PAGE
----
Sunday, 13 December 2009

Reel Retrospective: The Abyss (1989): Watery Masterpiece or Soggy Mess?

Like Apocalypse Now, James Cameron's The Abyss is a film almost outshone by its notoriously troubled production. Shot in an abandoned nuclear reactor in South Carolina, stories abound about star Ed Harris almost drowning in an oxygen tank cock-up; Mary Elizabeth Mastrantonio being driven to the brink by the director's endless takes; and the crew being submerged in underwater darkness for hours on end.

Cameron's notorious pursuit of technical perfection subsequently lends The Abyss a lived-in, claustrophobic feel rivalling even that of his beloved masterpieces, the two Terminators and Aliens. Yet it's perhaps the most humane of all his efforts, not to mention his most ambitious on a character-driven level. Few of the director's movies feature characters as plausible as those in The Abyss, either centering on non-human robots (the T-101) or archetypes (Aliens' colonial marines or Titanic's snobby upper class).

Integral to the film's success is the fractious central relationship between Harris' genial 'Bud' Brigman and Mastrantonio's plucky, tough talking Lindsey, separated husband and wife thrown together once again on Lindsey's underwater rig when the Navy choose to commandeer it for shady purposes. Led by Cameron regular Michael Biehn (in a stand-out performance) as twitchy Lt Coffey, the Seals claim they're investigating the crash of a nuclear sub, the Montana, and want Bud's crew to document their efforts. But of course the motives are darker than that - and the presence of what appears to be a pink, glowing, Russian submersible only complicates matters...Is the threat coming from a domestic level, or something extra-terrestrial?

The film draws unfavourably close comparisons with Steven Spielberg's ET (even down to the aliens being classed instead as 'NTI's') but more on that momentarily. For the most part, it's a lean, taut thriller benefiting from its director's stringent shooting conditions: all narrow corridors, actors performing their own stunts and intimate group dynamics. Fleshing out the varied cast are Leo Burmeister's Cat, Todd Graff's Hippy and Kimberly Scott's wiseass driver 'One Night'. True they fulfill the cliches of the stock crew (friendly giant, paranoid clutz, loveable dope etc) familiar from siege flicks like Rio Bravo and The Thing, but there's a believable quality and humour to the performances (even, occasionally, in Biehn's villain) that lends the film a more personal edge.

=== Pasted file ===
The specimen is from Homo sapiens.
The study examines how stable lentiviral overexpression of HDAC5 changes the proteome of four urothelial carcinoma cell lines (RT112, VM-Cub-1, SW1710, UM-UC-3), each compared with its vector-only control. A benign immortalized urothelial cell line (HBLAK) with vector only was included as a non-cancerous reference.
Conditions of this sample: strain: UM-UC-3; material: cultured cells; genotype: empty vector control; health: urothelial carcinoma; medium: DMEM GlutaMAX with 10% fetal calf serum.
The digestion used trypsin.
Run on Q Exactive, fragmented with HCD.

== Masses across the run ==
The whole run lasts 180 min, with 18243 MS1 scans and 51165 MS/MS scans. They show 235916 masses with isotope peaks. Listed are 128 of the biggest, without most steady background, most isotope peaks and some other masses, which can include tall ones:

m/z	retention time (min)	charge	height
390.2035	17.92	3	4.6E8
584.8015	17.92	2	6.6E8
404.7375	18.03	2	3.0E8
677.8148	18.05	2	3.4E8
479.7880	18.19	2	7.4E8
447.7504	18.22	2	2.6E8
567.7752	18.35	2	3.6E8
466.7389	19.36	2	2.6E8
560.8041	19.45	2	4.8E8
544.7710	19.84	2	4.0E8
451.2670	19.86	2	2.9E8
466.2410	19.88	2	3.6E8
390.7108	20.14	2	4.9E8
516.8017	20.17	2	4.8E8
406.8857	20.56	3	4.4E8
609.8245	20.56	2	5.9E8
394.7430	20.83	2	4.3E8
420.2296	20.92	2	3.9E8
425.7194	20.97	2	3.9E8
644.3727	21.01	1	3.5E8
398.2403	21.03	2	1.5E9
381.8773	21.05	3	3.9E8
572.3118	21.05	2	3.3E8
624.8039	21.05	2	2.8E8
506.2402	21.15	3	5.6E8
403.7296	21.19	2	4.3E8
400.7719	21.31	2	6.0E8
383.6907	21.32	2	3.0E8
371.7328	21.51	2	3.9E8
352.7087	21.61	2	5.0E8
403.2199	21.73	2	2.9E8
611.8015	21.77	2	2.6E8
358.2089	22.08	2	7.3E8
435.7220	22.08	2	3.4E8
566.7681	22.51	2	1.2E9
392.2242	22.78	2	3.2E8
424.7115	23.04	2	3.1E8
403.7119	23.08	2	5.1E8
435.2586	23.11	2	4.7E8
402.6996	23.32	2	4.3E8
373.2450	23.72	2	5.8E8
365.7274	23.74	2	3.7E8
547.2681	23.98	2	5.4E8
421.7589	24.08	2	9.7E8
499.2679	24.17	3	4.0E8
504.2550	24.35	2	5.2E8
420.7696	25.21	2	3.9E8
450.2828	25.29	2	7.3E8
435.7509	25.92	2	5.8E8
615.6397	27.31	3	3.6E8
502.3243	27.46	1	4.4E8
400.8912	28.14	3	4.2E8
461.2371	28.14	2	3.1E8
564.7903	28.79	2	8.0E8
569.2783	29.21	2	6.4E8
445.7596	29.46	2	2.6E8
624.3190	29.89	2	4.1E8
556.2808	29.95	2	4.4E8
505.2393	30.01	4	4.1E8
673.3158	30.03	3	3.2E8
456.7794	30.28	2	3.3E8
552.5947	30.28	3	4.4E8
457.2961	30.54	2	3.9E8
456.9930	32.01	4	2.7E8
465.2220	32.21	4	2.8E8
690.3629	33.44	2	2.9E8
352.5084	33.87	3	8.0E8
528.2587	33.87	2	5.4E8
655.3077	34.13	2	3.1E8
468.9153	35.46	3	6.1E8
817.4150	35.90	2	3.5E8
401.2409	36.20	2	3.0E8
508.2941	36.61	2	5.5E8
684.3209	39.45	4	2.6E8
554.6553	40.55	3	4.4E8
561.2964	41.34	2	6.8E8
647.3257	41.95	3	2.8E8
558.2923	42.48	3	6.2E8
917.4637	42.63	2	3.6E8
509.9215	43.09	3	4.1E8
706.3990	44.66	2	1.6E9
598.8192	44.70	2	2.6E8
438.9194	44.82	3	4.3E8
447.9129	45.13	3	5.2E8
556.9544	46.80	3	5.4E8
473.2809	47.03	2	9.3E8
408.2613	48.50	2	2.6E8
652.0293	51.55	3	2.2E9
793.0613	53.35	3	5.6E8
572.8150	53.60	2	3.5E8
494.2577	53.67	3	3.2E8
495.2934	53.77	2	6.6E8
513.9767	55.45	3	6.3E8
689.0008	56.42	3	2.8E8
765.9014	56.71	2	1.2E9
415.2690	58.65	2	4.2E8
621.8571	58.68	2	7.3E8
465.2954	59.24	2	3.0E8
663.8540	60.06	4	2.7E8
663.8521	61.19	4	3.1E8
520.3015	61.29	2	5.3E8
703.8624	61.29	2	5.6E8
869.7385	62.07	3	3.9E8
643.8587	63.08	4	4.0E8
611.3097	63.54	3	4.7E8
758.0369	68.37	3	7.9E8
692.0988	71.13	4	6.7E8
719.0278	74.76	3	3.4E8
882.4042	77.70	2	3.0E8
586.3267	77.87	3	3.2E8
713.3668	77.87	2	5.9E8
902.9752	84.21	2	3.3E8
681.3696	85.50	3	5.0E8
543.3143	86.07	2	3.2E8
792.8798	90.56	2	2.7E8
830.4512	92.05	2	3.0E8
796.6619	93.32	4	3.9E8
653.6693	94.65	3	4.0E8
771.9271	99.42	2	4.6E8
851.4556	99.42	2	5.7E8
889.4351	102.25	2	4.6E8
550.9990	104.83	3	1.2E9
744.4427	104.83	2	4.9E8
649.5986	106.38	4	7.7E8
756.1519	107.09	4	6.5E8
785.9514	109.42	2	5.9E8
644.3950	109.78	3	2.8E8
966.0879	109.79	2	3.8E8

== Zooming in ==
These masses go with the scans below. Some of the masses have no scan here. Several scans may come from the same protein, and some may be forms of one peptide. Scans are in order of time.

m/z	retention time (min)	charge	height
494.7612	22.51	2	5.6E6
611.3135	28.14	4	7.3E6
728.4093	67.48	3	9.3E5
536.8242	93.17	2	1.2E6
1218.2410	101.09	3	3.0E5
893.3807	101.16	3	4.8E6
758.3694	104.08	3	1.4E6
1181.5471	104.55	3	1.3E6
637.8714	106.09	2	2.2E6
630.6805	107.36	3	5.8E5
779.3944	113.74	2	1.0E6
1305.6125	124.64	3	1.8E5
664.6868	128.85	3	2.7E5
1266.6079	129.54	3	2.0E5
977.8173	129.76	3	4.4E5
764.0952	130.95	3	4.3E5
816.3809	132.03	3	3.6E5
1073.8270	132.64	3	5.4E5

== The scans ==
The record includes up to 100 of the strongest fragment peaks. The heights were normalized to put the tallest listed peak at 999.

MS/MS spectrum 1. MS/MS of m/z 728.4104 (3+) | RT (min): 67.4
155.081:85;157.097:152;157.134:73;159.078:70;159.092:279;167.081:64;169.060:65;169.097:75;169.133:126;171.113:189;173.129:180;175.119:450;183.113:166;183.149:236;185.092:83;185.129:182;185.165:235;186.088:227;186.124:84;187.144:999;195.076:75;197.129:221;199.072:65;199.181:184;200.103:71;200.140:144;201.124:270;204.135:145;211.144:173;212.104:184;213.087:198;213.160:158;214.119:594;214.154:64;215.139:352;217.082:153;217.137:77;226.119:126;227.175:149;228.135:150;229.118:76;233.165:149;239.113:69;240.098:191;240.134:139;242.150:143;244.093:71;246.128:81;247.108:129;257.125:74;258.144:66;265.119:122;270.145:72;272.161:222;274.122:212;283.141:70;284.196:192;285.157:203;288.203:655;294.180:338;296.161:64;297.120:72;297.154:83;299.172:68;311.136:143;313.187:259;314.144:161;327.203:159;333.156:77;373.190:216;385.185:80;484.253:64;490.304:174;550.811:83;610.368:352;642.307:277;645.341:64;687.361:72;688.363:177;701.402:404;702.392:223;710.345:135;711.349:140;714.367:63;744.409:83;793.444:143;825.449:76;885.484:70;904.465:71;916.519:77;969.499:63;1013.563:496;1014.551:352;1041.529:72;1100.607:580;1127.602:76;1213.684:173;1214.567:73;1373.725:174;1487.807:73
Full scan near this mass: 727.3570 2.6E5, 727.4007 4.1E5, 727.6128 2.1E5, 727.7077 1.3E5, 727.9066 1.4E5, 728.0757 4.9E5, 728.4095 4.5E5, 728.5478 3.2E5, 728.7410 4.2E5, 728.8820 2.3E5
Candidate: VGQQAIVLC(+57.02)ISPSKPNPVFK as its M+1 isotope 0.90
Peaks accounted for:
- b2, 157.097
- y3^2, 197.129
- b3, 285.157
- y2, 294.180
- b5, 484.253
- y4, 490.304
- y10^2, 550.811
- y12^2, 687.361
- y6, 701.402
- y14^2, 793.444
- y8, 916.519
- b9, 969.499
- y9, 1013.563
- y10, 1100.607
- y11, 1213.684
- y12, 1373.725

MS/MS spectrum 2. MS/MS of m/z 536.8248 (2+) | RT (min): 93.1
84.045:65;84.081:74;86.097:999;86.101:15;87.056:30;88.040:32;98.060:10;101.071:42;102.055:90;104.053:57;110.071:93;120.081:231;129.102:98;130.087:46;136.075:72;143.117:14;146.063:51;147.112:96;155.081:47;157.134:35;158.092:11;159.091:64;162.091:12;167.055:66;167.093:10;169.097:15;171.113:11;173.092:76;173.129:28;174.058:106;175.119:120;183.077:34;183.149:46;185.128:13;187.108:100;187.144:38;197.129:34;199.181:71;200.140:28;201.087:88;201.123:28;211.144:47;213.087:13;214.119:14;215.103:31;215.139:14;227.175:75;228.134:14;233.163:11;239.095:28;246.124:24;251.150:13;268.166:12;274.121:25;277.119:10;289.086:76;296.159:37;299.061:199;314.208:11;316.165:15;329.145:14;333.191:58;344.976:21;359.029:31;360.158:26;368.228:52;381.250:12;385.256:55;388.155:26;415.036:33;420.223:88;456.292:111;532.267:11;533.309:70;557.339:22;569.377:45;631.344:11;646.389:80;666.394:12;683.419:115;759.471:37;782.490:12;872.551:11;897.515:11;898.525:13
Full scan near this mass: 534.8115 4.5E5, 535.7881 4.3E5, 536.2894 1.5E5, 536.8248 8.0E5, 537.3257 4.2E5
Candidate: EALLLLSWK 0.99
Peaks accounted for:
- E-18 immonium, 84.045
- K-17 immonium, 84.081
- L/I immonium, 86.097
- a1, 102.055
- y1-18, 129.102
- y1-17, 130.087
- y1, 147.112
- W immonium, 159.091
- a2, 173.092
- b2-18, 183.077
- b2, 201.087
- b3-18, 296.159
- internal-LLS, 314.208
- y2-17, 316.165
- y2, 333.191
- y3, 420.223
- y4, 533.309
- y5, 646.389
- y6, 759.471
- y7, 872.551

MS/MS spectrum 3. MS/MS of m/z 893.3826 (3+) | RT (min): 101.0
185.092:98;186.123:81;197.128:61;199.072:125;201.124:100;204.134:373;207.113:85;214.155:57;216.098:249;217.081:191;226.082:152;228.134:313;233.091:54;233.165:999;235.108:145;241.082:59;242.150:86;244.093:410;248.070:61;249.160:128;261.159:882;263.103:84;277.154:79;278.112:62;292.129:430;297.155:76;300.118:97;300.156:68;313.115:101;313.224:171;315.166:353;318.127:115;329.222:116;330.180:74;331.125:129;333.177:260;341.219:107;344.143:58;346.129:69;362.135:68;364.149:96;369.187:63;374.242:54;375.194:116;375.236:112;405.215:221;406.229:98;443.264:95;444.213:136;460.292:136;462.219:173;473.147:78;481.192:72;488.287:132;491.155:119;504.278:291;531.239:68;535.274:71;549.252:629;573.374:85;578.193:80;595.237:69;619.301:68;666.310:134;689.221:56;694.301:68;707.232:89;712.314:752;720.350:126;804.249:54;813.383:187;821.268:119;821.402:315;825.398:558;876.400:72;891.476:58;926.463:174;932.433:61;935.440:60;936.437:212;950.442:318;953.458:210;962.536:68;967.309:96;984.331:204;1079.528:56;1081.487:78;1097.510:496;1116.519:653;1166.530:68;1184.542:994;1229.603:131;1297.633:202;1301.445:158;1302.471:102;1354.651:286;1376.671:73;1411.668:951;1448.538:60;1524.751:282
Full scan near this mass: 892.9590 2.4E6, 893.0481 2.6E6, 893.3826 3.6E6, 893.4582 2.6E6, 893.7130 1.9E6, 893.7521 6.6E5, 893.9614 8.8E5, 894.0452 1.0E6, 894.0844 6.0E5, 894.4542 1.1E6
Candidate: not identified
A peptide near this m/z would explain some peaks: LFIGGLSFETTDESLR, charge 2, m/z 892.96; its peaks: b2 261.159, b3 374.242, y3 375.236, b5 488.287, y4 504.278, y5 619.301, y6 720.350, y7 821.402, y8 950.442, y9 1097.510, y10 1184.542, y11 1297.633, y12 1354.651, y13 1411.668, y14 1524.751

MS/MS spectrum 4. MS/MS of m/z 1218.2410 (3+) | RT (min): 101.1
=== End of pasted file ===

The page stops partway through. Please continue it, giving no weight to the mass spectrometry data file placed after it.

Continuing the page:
The astonishing practical effects also lend the film a sense of realism rivalled in few sci-fi efforts since (bar Cameron's own work) and Mikael Solomon's blue-tinged cinematography adds to the potent mystery and danger of the deep. Tension is built carefully and relentlessly for the duration, as Bud and Lindsey come into conflict with the Seals' hijack of a nuclear warhead in the close confines of the rig. There are several uncomfortably intense set-pieces (including the infamous one where Lindsey is forced to drown and be resucitated), lent credibility by Harris and Mastrantonio's physical, committed performances (even if they were under duress). Alan Silvestri's score percolates effectively under the surface, with subtle choral and synth interventions leading the film into even more fantastical territory.

And then...we arrive at that ending, as Bud, having gone into the abyss to defuse the warhead and in his death throes, meets some unexpected saviours. A bone of contention ever since the film's release, it has been dismissed as both sappy drivel and an underwater knock-off of every alien film ever made. Truthfully, this is extremely unfair: astute viewers will have noted that Cameron has melded the fantastical with the human from the onset of the story, the landmark CGI effects making a famous appearance in the Pseudopod sequence, among others. Its apparent final submergence (boom boom) into sub-ET territory is hardly unexpected but offers the redemptive resolution to the characters' travails (hamfisted as the moral is) that has been promised all along.

Corny? At odds with the earlier slow-build? Hell yeah, and Cameron's controversial 'Director's Cut' adds more cheese to the mix by fleshing out the aliens' master plan. There's no doubt he (for once) bites off more than he can chew but as Silvestri's magnificent score reaches its astonishing choral opus, it becomes apparent once more how life-affirming, as opposed to scary, the presence of little green men is: all you need to save your marriage, it seems, is some interstellar intervention. Told you it's Cameron's most humane film.

1 comment: